Nanomedicine, Volume I: Basic Capabilities
© 1999 Robert A. Freitas Jr. All Rights Reserved.
Robert A. Freitas Jr., Nanomedicine, Volume I: Basic Capabilities, Landes Bioscience, Georgetown, TX, 1999
126.96.36.199 Instantaneous Stationary Source in Stationary Medium
Consider a chemomessaging nanorobot that releases Qmessage messenger molecules (each carrying Imessage bits/molecule) in a single puff as a point source at time t = 0. This is the ideal design for an alarm-type message or for messages requiring rapid fadeout. For simplicity, the human body is taken to be a continuous, isotropic, unbounded, stationary aqueous medium; a more detailed treatment is beyond the scope of this book. The spatial density of message molecules as a function of time t and distance r from the point source is
where D = the translational diffusion coefficient for message molecules, which are assumed to be roughly spherically packed, estimated from Eqns. 3.5 and 7.2 as
For Imessage = 100 bits, D = 2.2 x 10-11 m2/sec; for Imessage = 109 bits, D ~ 1.0 x 10-13 m2/sec. Because the detection of molecules by receptor-based chemical sensors requires a concentration-dependent minimum sensor cycle time tEQ approximated by Eqn. 4.3, then there exists some minimum threshold concentration (cmin) of message molecules that can be detected by a chemical sensor in some minimum waiting time tsensor = tEQ, given by
For Nencounters ~ 100,10 NA = 6.023 x 1023 molecules/mole (Avogadro's number), rmessage from Eqn. 7.2 and taking tsensor = 1 sec, then cmin ~ 1 x 10-9 molecules/nm3 for Imessage = 100 bits and cmin ~ 9 x 10-11 molecules/nm3 for Imessage = 109 bits. The concentration of message molecules exceeds cmin within an expanding diffusive sphere. In a time trec = (0.0293 / D) (Qmessage / cmin)2/3 this expanding sphere reaches a maximum size Rmax = (0.419) (Qmessage / cmin)1/3, after which it begins to contract as the puff dissipates;703 the concentration eventually falls below cmin everywhere at tfadeout = e trec, where e = 2.718...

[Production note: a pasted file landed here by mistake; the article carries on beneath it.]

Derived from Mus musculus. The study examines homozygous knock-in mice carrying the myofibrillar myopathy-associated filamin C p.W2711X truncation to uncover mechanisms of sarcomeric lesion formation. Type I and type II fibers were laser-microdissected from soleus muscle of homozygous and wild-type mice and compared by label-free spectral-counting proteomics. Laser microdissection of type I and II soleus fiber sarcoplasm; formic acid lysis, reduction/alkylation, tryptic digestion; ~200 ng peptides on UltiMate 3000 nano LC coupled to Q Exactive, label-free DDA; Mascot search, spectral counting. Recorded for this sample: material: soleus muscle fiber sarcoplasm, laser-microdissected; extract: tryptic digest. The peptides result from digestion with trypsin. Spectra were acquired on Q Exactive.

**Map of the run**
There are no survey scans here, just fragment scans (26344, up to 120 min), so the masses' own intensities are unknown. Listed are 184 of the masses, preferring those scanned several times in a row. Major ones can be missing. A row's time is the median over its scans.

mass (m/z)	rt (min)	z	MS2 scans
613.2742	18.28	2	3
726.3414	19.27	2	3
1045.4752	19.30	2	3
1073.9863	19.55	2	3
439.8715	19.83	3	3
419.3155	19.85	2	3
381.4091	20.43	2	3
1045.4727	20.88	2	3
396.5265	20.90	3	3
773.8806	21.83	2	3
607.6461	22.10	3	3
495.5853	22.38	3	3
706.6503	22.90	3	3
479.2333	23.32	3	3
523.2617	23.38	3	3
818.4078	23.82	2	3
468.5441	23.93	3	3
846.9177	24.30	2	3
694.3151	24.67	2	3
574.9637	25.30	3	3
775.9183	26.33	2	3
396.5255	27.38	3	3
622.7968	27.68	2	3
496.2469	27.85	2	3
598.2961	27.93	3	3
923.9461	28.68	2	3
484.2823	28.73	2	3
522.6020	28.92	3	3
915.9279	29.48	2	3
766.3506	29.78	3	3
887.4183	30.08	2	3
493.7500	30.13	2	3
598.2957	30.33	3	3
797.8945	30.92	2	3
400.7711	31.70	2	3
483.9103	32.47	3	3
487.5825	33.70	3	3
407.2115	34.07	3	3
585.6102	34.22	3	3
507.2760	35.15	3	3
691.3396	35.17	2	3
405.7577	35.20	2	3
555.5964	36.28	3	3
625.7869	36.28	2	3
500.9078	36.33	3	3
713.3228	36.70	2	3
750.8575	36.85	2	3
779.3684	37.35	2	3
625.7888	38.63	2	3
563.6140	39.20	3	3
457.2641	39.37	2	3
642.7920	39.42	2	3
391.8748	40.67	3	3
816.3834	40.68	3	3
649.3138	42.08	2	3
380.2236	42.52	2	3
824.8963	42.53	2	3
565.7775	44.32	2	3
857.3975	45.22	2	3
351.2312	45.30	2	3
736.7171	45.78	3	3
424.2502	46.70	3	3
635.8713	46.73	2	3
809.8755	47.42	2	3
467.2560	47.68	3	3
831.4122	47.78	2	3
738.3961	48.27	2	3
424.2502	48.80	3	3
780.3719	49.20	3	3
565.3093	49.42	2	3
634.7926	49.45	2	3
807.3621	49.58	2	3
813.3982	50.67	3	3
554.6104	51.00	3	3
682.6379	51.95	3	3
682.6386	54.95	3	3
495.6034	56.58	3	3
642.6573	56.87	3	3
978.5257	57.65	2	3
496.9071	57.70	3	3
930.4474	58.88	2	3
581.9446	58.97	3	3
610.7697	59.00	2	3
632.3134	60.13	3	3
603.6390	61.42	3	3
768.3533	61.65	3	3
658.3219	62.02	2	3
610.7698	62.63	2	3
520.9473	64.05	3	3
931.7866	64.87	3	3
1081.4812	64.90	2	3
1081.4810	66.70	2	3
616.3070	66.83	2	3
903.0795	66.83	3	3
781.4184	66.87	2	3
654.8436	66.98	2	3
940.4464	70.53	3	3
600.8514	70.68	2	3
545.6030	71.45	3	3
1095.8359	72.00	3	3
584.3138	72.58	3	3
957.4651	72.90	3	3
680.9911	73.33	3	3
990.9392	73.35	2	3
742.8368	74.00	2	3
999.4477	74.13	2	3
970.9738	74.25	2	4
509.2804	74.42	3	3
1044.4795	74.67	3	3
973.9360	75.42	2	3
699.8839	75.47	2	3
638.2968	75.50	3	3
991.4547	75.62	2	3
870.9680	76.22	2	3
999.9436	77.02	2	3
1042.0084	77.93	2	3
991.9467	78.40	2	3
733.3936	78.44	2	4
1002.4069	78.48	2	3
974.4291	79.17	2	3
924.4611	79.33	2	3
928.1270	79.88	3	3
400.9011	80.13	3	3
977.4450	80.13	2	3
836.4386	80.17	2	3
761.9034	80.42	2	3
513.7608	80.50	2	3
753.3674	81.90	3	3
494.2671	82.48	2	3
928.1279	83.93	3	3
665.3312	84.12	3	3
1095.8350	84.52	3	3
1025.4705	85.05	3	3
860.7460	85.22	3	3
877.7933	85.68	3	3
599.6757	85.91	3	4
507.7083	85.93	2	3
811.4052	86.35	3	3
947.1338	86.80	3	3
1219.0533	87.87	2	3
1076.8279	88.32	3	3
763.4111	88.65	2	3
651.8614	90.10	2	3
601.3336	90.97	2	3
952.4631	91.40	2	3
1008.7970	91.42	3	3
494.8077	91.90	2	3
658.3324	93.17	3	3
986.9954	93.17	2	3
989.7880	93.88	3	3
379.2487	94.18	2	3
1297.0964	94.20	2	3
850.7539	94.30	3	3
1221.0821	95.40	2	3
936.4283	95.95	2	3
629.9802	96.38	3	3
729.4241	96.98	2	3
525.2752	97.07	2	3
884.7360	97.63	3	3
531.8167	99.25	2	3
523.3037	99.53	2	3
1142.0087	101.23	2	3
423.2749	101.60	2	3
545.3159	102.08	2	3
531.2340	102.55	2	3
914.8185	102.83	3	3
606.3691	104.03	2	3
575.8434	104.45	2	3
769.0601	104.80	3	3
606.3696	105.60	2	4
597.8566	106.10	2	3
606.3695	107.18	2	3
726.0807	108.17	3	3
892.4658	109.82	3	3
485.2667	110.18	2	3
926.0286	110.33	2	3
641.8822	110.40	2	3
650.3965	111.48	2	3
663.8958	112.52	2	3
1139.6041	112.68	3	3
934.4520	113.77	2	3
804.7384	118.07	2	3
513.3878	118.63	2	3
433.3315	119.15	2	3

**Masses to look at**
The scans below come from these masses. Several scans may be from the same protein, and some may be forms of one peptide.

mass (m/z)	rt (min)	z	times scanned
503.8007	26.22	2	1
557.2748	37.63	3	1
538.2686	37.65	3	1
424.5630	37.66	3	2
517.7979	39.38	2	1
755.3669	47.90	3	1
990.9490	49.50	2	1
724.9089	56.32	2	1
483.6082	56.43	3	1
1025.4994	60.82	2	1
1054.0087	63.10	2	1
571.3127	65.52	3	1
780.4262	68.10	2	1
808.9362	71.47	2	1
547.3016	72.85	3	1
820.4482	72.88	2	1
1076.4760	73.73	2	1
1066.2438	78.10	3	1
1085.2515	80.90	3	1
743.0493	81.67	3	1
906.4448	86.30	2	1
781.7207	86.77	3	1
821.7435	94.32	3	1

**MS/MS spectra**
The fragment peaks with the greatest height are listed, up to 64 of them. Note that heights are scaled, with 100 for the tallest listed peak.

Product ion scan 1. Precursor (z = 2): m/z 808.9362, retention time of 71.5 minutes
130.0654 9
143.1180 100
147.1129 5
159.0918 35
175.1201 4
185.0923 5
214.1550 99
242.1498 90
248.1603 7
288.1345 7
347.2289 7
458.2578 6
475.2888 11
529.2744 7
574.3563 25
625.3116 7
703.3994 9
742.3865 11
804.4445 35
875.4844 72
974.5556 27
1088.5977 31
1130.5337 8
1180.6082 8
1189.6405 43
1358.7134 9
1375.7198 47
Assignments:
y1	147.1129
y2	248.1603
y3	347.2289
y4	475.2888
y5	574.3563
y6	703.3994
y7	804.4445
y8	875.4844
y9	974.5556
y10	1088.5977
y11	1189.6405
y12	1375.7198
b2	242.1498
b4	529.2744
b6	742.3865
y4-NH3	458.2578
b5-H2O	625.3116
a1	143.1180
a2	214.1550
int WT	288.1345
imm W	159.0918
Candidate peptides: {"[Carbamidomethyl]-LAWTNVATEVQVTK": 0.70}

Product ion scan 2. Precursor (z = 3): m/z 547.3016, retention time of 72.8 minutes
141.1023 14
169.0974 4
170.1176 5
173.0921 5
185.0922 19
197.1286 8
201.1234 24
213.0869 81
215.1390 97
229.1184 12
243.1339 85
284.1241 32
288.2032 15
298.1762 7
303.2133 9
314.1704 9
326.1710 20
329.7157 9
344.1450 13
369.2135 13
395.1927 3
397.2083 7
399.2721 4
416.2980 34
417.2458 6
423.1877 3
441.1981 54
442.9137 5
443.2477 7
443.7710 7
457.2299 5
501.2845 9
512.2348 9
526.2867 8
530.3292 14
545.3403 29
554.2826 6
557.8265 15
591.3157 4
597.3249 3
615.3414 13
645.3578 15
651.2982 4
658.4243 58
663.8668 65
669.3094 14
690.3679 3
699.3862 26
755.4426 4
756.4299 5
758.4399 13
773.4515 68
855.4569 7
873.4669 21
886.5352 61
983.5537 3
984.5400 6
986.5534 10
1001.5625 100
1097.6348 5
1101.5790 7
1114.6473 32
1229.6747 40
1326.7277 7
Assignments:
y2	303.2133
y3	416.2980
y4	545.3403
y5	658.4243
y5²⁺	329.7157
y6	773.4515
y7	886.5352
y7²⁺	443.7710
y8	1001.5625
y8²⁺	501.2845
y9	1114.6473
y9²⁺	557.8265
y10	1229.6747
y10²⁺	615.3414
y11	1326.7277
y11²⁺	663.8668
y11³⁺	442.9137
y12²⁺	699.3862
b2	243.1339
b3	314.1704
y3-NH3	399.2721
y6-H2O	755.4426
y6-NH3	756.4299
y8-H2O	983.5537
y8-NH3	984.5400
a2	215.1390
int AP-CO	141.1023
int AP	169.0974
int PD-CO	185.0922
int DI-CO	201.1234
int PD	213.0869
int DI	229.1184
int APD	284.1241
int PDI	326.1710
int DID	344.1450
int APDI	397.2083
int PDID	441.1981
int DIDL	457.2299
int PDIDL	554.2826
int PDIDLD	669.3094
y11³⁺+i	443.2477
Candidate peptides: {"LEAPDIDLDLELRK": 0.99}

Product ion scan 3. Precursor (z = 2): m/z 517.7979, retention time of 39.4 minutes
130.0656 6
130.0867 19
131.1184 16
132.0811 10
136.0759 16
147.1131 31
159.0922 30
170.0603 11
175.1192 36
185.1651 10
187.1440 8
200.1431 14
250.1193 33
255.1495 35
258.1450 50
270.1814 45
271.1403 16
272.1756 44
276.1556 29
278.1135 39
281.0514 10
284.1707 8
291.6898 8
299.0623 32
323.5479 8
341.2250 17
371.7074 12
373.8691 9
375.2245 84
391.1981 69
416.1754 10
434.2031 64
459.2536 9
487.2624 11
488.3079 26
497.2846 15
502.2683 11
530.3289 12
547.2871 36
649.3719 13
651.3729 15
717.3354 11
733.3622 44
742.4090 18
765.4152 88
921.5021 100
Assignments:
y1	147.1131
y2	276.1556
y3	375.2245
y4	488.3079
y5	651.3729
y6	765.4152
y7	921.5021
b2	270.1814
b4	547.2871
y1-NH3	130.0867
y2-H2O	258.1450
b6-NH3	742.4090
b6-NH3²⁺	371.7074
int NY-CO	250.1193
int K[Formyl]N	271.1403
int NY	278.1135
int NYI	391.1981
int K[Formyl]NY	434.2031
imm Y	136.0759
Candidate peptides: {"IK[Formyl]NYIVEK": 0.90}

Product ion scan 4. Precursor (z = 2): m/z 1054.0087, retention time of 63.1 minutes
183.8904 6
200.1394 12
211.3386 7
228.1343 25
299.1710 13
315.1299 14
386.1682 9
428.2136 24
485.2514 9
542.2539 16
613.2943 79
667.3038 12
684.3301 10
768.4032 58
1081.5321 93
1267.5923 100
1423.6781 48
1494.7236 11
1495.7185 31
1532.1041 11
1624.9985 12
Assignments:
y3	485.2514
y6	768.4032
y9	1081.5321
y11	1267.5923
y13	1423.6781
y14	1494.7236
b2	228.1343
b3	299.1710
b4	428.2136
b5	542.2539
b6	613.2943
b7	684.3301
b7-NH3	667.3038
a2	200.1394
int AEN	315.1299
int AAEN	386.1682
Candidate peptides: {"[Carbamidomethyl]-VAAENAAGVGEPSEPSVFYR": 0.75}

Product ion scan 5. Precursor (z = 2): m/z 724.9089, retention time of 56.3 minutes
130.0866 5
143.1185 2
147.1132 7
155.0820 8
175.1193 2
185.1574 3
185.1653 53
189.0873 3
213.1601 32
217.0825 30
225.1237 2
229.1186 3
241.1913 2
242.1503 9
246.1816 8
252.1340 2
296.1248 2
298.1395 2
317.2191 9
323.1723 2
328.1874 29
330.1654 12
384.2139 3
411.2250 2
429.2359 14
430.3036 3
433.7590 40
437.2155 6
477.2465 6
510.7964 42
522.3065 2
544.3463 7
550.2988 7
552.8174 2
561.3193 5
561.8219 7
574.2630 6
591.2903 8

1012 nanorobots uniformly distributed throughout a 0.1 m3 human body have a mean interdevice separation of ~50 microns. For simple messages (Imessage = 100 bits) and Rmax = 50 microns, then Qmessage ~ 2 x 106 message molecules emitted, trec ~ 20 sec ('I ~ 5 bits/sec), and tfadeout ~ 50 sec. If Rmax = 1 mm, then Qmessage = 2 x 1010 molecules and trec ~ 8000 sec to receive the signal ('I ~ 0.01 bits/sec). For complex messages (Imessage = 109 bits), Qmessage ~ 1 x 105 molecules but trec ~ 4000 sec (~1 hour) for the message to be transported Rmax = 50 microns ('I ~ 3 x 105 bits/sec).
A simple alarm signal (Imessage = 100 bits) released within an individual tissue cell is received everywhere throughout the cytosol -- an assumed ~(20 micron)3 cell volume -- in trec ~ 0.8 sec ('I ~ 100 bits/sec) with tfadeout ~ 2 sec, using a single alarm puff of Qmessage ~ 17,000 message molecules (computed with Rmax ~ 10 microns) which molecules may be stored in a (40 nm)3 volume per puff. As a practical matter, the cytosol is quite crowded with macromolecules and cytoskeletal components (Section 8.5.3); exclusion effects will increase diffusion times by as yet unknown amounts, to be determined experimentally.
Last updated on 18 February 2003